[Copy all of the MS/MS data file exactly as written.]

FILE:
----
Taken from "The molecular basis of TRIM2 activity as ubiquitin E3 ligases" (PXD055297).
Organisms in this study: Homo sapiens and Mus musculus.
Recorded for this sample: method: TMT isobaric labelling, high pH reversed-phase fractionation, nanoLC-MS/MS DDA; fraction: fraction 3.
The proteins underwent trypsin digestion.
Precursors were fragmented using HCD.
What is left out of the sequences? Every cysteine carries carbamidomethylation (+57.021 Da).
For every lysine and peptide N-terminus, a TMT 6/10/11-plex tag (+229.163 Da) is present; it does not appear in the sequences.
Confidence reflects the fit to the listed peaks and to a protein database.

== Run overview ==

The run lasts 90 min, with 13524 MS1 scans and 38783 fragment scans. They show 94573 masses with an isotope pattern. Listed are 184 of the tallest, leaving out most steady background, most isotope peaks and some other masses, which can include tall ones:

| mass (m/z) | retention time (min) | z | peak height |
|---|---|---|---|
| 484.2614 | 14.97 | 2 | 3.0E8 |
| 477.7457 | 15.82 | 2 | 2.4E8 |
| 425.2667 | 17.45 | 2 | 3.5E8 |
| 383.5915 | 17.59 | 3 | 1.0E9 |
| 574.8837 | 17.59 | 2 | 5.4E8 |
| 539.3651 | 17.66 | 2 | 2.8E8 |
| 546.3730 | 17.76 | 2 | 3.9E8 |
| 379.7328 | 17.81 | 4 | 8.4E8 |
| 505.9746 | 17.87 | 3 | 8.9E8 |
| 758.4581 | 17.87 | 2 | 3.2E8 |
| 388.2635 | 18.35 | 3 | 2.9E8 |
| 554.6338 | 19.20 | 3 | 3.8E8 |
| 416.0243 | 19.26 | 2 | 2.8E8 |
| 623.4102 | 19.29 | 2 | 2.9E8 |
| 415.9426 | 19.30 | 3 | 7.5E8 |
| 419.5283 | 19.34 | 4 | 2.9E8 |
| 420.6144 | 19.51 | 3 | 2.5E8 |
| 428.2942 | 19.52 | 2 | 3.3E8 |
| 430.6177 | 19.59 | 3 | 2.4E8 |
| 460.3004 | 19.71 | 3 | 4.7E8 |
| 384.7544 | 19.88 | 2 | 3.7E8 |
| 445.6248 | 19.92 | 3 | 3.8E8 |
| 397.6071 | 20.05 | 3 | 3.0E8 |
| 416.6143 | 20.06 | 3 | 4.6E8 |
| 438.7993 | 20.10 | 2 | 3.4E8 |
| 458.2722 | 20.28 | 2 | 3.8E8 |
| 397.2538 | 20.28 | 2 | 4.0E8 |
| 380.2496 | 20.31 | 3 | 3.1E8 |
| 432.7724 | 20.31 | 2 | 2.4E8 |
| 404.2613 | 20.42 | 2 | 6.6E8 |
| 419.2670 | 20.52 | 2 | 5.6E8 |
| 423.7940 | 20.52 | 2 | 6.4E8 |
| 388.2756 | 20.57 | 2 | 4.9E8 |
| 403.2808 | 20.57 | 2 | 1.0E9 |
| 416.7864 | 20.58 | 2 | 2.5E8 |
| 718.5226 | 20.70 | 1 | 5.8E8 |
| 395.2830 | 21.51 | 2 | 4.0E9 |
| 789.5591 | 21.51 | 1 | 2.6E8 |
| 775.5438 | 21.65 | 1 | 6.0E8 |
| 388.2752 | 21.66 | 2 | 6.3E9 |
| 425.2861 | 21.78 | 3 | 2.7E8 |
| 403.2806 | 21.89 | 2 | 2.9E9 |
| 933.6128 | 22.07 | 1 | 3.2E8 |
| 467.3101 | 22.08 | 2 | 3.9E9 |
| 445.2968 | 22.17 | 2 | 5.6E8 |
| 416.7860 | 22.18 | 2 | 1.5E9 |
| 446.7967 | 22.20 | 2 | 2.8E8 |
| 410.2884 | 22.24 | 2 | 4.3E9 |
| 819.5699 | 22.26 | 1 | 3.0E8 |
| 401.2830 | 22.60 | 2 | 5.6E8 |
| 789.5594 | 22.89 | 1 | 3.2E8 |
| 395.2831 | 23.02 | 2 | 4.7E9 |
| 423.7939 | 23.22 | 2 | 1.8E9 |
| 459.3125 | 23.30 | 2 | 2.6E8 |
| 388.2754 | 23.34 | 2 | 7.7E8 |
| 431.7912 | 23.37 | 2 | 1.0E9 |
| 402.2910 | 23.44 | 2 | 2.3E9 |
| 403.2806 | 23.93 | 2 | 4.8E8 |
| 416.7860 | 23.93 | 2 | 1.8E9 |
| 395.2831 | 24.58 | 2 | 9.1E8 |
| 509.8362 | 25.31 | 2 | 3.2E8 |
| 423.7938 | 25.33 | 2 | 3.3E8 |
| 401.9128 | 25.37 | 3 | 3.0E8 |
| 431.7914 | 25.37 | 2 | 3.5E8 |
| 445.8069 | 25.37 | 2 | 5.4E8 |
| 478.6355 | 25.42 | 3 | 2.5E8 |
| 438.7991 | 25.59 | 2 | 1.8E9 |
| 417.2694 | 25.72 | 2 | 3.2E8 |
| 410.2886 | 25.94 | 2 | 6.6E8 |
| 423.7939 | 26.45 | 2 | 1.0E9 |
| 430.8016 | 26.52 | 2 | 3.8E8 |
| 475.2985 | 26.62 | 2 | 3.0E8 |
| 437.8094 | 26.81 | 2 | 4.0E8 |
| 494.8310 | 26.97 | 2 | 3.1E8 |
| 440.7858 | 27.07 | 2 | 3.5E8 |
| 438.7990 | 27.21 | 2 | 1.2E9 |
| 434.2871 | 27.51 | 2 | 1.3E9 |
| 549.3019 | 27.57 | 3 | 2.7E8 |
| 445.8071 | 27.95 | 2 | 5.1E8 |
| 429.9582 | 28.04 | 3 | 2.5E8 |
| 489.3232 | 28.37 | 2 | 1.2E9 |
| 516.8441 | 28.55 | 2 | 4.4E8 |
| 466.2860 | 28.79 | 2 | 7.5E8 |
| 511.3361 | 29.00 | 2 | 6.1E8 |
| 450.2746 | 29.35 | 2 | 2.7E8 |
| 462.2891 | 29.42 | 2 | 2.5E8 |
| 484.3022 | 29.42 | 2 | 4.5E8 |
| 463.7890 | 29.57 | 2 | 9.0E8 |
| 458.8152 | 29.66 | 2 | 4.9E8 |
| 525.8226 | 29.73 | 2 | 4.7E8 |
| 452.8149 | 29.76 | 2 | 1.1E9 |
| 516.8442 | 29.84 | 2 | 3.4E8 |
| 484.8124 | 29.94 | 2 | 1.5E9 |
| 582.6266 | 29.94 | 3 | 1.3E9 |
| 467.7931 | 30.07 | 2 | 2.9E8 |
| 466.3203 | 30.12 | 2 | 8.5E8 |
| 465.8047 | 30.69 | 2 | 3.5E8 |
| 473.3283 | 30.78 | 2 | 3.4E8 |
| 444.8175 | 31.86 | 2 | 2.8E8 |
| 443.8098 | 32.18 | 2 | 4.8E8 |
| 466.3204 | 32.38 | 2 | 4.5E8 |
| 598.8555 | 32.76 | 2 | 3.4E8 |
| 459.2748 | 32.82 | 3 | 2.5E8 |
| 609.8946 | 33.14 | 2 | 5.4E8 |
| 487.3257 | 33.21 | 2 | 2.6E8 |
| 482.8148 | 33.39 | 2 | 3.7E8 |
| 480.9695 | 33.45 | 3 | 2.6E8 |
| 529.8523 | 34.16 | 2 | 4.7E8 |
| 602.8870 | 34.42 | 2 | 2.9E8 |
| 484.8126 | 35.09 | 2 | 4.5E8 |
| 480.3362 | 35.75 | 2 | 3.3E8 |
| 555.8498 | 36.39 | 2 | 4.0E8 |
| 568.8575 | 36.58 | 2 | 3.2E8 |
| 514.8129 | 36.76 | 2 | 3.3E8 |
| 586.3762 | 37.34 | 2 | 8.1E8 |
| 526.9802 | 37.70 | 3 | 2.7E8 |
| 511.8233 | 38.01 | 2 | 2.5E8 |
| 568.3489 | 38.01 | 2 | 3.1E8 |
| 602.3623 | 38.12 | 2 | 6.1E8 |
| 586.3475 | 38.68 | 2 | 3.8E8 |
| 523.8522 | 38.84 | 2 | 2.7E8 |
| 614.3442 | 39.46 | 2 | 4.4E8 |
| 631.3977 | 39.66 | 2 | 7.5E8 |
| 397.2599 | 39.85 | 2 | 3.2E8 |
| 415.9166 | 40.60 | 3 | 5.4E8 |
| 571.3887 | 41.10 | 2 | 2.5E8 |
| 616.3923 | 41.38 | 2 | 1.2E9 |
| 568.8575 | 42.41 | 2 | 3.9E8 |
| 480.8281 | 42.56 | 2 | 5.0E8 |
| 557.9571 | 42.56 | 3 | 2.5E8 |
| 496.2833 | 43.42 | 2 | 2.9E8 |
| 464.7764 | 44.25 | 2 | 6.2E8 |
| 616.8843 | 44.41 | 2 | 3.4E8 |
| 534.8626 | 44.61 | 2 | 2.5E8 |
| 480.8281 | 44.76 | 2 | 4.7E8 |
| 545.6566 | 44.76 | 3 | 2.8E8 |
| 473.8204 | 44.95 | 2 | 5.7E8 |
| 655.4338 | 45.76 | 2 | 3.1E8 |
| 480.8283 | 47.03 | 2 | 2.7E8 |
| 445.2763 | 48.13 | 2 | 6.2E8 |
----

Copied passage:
Taken from "The molecular basis of TRIM2 activity as ubiquitin E3 ligases" (PXD055297).
Organisms in this study: Homo sapiens and Mus musculus.
Recorded for this sample: method: TMT isobaric labelling, high pH reversed-phase fractionation, nanoLC-MS/MS DDA; fraction: fraction 3.
The proteins underwent trypsin digestion.
Precursors were fragmented using HCD.
What is left out of the sequences? Every cysteine carries carbamidomethylation (+57.021 Da).
For every lysine and peptide N-terminus, a TMT 6/10/11-plex tag (+229.163 Da) is present; it does not appear in the sequences.
Confidence reflects the fit to the listed peaks and to a protein database.

== Run overview ==

The run lasts 90 min, with 13524 MS1 scans and 38783 fragment scans. They show 94573 masses with an isotope pattern. Listed are 184 of the tallest, leaving out most steady background, most isotope peaks and some other masses, which can include tall ones:

| mass (m/z) | retention time (min) | z | peak height |
|---|---|---|---|
| 484.2614 | 14.97 | 2 | 3.0E8 |
| 477.7457 | 15.82 | 2 | 2.4E8 |
| 425.2667 | 17.45 | 2 | 3.5E8 |
| 383.5915 | 17.59 | 3 | 1.0E9 |
| 574.8837 | 17.59 | 2 | 5.4E8 |
| 539.3651 | 17.66 | 2 | 2.8E8 |
| 546.3730 | 17.76 | 2 | 3.9E8 |
| 379.7328 | 17.81 | 4 | 8.4E8 |
| 505.9746 | 17.87 | 3 | 8.9E8 |
| 758.4581 | 17.87 | 2 | 3.2E8 |
| 388.2635 | 18.35 | 3 | 2.9E8 |
| 554.6338 | 19.20 | 3 | 3.8E8 |
| 416.0243 | 19.26 | 2 | 2.8E8 |
| 623.4102 | 19.29 | 2 | 2.9E8 |
| 415.9426 | 19.30 | 3 | 7.5E8 |
| 419.5283 | 19.34 | 4 | 2.9E8 |
| 420.6144 | 19.51 | 3 | 2.5E8 |
| 428.2942 | 19.52 | 2 | 3.3E8 |
| 430.6177 | 19.59 | 3 | 2.4E8 |
| 460.3004 | 19.71 | 3 | 4.7E8 |
| 384.7544 | 19.88 | 2 | 3.7E8 |
| 445.6248 | 19.92 | 3 | 3.8E8 |
| 397.6071 | 20.05 | 3 | 3.0E8 |
| 416.6143 | 20.06 | 3 | 4.6E8 |
| 438.7993 | 20.10 | 2 | 3.4E8 |
| 458.2722 | 20.28 | 2 | 3.8E8 |
| 397.2538 | 20.28 | 2 | 4.0E8 |
| 380.2496 | 20.31 | 3 | 3.1E8 |
| 432.7724 | 20.31 | 2 | 2.4E8 |
| 404.2613 | 20.42 | 2 | 6.6E8 |
| 419.2670 | 20.52 | 2 | 5.6E8 |
| 423.7940 | 20.52 | 2 | 6.4E8 |
| 388.2756 | 20.57 | 2 | 4.9E8 |
| 403.2808 | 20.57 | 2 | 1.0E9 |
| 416.7864 | 20.58 | 2 | 2.5E8 |
| 718.5226 | 20.70 | 1 | 5.8E8 |
| 395.2830 | 21.51 | 2 | 4.0E9 |
| 789.5591 | 21.51 | 1 | 2.6E8 |
| 775.5438 | 21.65 | 1 | 6.0E8 |
| 388.2752 | 21.66 | 2 | 6.3E9 |
| 425.2861 | 21.78 | 3 | 2.7E8 |
| 403.2806 | 21.89 | 2 | 2.9E9 |
| 933.6128 | 22.07 | 1 | 3.2E8 |
| 467.3101 | 22.08 | 2 | 3.9E9 |
| 445.2968 | 22.17 | 2 | 5.6E8 |
| 416.7860 | 22.18 | 2 | 1.5E9 |
| 446.7967 | 22.20 | 2 | 2.8E8 |
| 410.2884 | 22.24 | 2 | 4.3E9 |
| 819.5699 | 22.26 | 1 | 3.0E8 |
| 401.2830 | 22.60 | 2 | 5.6E8 |
| 789.5594 | 22.89 | 1 | 3.2E8 |
| 395.2831 | 23.02 | 2 | 4.7E9 |
| 423.7939 | 23.22 | 2 | 1.8E9 |
| 459.3125 | 23.30 | 2 | 2.6E8 |
| 388.2754 | 23.34 | 2 | 7.7E8 |
| 431.7912 | 23.37 | 2 | 1.0E9 |
| 402.2910 | 23.44 | 2 | 2.3E9 |
| 403.2806 | 23.93 | 2 | 4.8E8 |
| 416.7860 | 23.93 | 2 | 1.8E9 |
| 395.2831 | 24.58 | 2 | 9.1E8 |
| 509.8362 | 25.31 | 2 | 3.2E8 |
| 423.7938 | 25.33 | 2 | 3.3E8 |
| 401.9128 | 25.37 | 3 | 3.0E8 |
| 431.7914 | 25.37 | 2 | 3.5E8 |
| 445.8069 | 25.37 | 2 | 5.4E8 |
| 478.6355 | 25.42 | 3 | 2.5E8 |
| 438.7991 | 25.59 | 2 | 1.8E9 |
| 417.2694 | 25.72 | 2 | 3.2E8 |
| 410.2886 | 25.94 | 2 | 6.6E8 |
| 423.7939 | 26.45 | 2 | 1.0E9 |
| 430.8016 | 26.52 | 2 | 3.8E8 |
| 475.2985 | 26.62 | 2 | 3.0E8 |
| 437.8094 | 26.81 | 2 | 4.0E8 |
| 494.8310 | 26.97 | 2 | 3.1E8 |
| 440.7858 | 27.07 | 2 | 3.5E8 |
| 438.7990 | 27.21 | 2 | 1.2E9 |
| 434.2871 | 27.51 | 2 | 1.3E9 |
| 549.3019 | 27.57 | 3 | 2.7E8 |
| 445.8071 | 27.95 | 2 | 5.1E8 |
| 429.9582 | 28.04 | 3 | 2.5E8 |
| 489.3232 | 28.37 | 2 | 1.2E9 |
| 516.8441 | 28.55 | 2 | 4.4E8 |
| 466.2860 | 28.79 | 2 | 7.5E8 |
| 511.3361 | 29.00 | 2 | 6.1E8 |
| 450.2746 | 29.35 | 2 | 2.7E8 |
| 462.2891 | 29.42 | 2 | 2.5E8 |
| 484.3022 | 29.42 | 2 | 4.5E8 |
| 463.7890 | 29.57 | 2 | 9.0E8 |
| 458.8152 | 29.66 | 2 | 4.9E8 |
| 525.8226 | 29.73 | 2 | 4.7E8 |
| 452.8149 | 29.76 | 2 | 1.1E9 |
| 516.8442 | 29.84 | 2 | 3.4E8 |
| 484.8124 | 29.94 | 2 | 1.5E9 |
| 582.6266 | 29.94 | 3 | 1.3E9 |
| 467.7931 | 30.07 | 2 | 2.9E8 |
| 466.3203 | 30.12 | 2 | 8.5E8 |
| 465.8047 | 30.69 | 2 | 3.5E8 |
| 473.3283 | 30.78 | 2 | 3.4E8 |
| 444.8175 | 31.86 | 2 | 2.8E8 |
| 443.8098 | 32.18 | 2 | 4.8E8 |
| 466.3204 | 32.38 | 2 | 4.5E8 |
| 598.8555 | 32.76 | 2 | 3.4E8 |
| 459.2748 | 32.82 | 3 | 2.5E8 |
| 609.8946 | 33.14 | 2 | 5.4E8 |
| 487.3257 | 33.21 | 2 | 2.6E8 |
| 482.8148 | 33.39 | 2 | 3.7E8 |
| 480.9695 | 33.45 | 3 | 2.6E8 |
| 529.8523 | 34.16 | 2 | 4.7E8 |
| 602.8870 | 34.42 | 2 | 2.9E8 |
| 484.8126 | 35.09 | 2 | 4.5E8 |
| 480.3362 | 35.75 | 2 | 3.3E8 |
| 555.8498 | 36.39 | 2 | 4.0E8 |
| 568.8575 | 36.58 | 2 | 3.2E8 |
| 514.8129 | 36.76 | 2 | 3.3E8 |
| 586.3762 | 37.34 | 2 | 8.1E8 |
| 526.9802 | 37.70 | 3 | 2.7E8 |
| 511.8233 | 38.01 | 2 | 2.5E8 |
| 568.3489 | 38.01 | 2 | 3.1E8 |
| 602.3623 | 38.12 | 2 | 6.1E8 |
| 586.3475 | 38.68 | 2 | 3.8E8 |
| 523.8522 | 38.84 | 2 | 2.7E8 |
| 614.3442 | 39.46 | 2 | 4.4E8 |
| 631.3977 | 39.66 | 2 | 7.5E8 |
| 397.2599 | 39.85 | 2 | 3.2E8 |
| 415.9166 | 40.60 | 3 | 5.4E8 |
| 571.3887 | 41.10 | 2 | 2.5E8 |
| 616.3923 | 41.38 | 2 | 1.2E9 |
| 568.8575 | 42.41 | 2 | 3.9E8 |
| 480.8281 | 42.56 | 2 | 5.0E8 |
| 557.9571 | 42.56 | 3 | 2.5E8 |
| 496.2833 | 43.42 | 2 | 2.9E8 |
| 464.7764 | 44.25 | 2 | 6.2E8 |
| 616.8843 | 44.41 | 2 | 3.4E8 |
| 534.8626 | 44.61 | 2 | 2.5E8 |
| 480.8281 | 44.76 | 2 | 4.7E8 |
| 545.6566 | 44.76 | 3 | 2.8E8 |
| 473.8204 | 44.95 | 2 | 5.7E8 |
| 655.4338 | 45.76 | 2 | 3.1E8 |
| 480.8283 | 47.03 | 2 | 2.7E8 |
| 445.2763 | 48.13 | 2 | 6.2E8 |